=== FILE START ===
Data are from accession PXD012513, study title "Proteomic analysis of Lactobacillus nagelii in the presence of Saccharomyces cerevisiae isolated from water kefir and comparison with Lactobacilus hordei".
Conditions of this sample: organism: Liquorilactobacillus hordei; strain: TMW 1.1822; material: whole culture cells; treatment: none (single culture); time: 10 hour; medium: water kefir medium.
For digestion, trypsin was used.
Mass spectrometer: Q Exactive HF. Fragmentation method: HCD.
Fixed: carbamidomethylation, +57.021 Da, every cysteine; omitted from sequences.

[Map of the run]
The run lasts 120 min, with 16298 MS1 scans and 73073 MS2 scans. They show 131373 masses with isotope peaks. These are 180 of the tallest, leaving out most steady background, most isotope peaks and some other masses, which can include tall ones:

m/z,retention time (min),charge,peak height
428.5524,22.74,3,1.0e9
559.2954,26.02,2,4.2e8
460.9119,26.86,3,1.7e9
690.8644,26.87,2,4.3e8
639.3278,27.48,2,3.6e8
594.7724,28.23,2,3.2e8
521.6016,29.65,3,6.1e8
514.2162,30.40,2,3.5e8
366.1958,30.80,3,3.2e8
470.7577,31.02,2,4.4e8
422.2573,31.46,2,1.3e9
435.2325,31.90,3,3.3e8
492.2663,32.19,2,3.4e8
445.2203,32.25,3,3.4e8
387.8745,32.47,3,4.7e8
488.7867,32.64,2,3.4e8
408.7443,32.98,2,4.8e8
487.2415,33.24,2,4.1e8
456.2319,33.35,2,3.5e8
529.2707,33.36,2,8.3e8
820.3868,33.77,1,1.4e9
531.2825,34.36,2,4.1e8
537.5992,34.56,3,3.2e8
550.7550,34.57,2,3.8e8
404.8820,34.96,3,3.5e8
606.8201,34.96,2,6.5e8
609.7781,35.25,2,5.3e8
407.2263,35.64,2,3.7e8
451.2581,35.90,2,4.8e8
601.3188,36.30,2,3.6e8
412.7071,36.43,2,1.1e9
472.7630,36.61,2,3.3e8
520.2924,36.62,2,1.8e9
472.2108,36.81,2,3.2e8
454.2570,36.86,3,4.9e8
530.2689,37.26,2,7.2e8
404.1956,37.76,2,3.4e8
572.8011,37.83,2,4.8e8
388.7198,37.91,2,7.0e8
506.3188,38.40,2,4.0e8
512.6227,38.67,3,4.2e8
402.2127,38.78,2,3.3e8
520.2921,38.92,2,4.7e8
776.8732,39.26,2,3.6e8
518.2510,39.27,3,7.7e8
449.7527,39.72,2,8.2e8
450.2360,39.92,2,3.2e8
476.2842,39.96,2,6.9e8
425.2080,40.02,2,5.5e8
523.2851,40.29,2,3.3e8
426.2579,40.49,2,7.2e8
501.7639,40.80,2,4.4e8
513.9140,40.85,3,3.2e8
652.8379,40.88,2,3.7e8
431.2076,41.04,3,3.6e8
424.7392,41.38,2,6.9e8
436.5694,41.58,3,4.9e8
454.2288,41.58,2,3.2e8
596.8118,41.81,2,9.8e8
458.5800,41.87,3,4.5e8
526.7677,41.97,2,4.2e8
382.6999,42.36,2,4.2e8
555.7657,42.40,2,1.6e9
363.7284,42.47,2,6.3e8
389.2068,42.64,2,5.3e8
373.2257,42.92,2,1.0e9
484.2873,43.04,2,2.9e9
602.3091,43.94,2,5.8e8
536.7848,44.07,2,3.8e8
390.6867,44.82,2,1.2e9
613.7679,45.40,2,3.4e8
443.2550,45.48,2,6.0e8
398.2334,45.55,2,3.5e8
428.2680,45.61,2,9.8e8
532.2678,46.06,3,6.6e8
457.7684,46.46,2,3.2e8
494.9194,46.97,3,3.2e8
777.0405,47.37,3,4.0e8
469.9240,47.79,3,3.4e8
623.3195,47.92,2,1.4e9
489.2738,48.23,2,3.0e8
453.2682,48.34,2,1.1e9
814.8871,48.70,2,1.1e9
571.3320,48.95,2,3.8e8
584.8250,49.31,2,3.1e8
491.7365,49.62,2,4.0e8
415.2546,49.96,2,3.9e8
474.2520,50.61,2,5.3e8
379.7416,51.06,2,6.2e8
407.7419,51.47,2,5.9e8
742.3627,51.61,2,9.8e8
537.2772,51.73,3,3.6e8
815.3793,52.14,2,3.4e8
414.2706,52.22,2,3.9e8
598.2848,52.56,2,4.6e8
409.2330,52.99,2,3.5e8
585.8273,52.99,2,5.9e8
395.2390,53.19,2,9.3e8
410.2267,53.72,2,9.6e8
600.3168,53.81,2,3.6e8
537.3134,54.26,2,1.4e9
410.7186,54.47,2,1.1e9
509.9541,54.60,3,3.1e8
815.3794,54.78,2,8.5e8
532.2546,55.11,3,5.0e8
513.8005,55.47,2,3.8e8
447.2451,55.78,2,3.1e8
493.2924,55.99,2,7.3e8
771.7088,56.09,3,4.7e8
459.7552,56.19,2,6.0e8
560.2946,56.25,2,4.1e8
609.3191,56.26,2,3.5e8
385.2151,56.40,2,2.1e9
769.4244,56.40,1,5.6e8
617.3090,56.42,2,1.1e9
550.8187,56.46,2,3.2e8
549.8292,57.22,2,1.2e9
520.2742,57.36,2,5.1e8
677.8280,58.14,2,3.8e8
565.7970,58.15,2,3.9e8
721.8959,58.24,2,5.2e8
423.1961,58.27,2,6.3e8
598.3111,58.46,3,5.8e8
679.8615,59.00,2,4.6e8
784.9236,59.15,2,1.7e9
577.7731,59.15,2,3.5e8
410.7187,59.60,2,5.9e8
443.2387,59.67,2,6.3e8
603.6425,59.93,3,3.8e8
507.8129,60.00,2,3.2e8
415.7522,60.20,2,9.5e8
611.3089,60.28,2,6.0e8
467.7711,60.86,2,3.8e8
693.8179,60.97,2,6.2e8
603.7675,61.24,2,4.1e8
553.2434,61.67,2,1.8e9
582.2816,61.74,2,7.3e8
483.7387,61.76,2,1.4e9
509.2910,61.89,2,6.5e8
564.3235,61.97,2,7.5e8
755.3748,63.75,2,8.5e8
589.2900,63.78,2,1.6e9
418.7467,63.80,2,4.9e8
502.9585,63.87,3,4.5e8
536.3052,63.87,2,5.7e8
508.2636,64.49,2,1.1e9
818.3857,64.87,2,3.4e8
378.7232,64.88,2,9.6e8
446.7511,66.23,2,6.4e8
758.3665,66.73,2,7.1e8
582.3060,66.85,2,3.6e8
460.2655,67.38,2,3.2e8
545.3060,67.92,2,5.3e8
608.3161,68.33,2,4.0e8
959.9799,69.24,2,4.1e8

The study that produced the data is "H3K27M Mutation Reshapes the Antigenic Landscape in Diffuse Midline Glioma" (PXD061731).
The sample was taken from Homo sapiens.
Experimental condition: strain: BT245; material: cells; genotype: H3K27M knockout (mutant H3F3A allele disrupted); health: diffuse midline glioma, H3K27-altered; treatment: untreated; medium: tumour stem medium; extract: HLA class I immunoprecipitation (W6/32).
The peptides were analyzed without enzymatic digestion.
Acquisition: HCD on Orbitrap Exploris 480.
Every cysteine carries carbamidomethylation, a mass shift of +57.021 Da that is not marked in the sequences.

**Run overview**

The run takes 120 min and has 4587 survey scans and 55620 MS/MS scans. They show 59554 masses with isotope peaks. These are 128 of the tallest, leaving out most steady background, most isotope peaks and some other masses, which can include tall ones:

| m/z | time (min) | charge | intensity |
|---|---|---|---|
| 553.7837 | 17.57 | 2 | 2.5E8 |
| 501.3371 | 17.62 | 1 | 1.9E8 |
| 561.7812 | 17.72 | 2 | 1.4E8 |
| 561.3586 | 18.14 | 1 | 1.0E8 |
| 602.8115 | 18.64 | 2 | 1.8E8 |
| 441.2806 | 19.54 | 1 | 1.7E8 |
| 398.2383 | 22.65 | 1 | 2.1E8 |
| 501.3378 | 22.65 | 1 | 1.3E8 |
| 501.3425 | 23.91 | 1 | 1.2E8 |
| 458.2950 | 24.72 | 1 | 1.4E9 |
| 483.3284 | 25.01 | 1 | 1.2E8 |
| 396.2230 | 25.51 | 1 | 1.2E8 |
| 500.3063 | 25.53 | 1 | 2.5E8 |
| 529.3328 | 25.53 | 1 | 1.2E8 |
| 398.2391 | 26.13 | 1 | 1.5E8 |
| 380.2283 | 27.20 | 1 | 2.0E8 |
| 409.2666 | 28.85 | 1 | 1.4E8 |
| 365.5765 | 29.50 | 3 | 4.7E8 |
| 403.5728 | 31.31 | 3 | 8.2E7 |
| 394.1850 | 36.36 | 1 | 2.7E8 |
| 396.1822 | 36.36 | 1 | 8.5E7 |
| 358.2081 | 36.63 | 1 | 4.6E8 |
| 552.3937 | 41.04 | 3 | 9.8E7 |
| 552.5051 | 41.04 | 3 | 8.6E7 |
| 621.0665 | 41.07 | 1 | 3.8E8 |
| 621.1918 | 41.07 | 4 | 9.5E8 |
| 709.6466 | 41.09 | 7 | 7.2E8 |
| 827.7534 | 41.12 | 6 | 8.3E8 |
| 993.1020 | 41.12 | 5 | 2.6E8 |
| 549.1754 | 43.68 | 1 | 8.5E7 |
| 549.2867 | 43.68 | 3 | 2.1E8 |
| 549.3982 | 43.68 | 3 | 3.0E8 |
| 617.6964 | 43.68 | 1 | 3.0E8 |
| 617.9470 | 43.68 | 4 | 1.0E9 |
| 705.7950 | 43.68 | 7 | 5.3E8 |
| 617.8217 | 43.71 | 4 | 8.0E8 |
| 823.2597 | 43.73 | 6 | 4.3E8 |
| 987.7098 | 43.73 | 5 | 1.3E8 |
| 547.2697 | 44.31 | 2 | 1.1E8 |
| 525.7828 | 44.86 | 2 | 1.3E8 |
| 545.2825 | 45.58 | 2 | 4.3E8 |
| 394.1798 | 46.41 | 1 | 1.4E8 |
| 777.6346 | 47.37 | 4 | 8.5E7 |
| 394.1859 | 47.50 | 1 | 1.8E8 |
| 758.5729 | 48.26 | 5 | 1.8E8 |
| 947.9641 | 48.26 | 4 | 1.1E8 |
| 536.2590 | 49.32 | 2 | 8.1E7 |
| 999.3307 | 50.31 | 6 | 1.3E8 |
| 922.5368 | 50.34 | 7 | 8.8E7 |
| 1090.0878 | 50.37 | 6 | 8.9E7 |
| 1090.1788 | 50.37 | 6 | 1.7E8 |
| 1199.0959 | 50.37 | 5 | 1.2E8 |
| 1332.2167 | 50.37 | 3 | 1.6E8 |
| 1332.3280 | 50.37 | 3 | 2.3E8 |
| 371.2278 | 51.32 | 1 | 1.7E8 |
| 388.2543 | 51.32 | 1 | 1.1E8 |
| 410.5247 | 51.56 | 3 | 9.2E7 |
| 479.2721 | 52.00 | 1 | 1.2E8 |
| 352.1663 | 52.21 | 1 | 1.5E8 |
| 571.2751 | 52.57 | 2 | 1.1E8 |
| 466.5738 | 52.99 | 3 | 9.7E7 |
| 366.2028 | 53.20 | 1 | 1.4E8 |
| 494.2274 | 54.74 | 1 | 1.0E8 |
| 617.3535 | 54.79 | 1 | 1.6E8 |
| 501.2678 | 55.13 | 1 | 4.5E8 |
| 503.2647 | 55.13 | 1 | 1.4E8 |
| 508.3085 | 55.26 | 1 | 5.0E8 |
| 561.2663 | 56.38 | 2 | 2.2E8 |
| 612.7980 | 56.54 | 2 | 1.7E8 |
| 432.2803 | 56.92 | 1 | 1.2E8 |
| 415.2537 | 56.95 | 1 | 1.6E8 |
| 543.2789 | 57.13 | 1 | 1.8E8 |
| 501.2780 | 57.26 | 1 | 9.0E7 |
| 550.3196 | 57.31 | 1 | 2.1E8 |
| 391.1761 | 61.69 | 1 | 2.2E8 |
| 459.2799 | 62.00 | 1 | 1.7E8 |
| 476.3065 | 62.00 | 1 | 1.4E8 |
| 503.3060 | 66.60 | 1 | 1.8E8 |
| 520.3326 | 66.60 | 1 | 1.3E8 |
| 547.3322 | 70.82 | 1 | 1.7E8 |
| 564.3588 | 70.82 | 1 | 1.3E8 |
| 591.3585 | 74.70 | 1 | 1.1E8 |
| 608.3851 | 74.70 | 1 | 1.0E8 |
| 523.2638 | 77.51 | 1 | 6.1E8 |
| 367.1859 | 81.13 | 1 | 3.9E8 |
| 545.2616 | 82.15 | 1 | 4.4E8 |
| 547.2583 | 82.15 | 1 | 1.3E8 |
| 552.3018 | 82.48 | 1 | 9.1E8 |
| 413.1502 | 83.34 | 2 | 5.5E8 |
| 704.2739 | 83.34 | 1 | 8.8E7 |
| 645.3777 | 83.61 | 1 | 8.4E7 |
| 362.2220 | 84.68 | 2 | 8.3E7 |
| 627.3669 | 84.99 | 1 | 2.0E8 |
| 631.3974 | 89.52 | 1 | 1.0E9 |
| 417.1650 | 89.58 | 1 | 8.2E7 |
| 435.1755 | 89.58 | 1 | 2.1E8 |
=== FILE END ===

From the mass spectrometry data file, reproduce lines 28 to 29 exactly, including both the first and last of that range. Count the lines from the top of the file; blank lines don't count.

529.2707,33.36,2,8.3e8
820.3868,33.77,1,1.4e9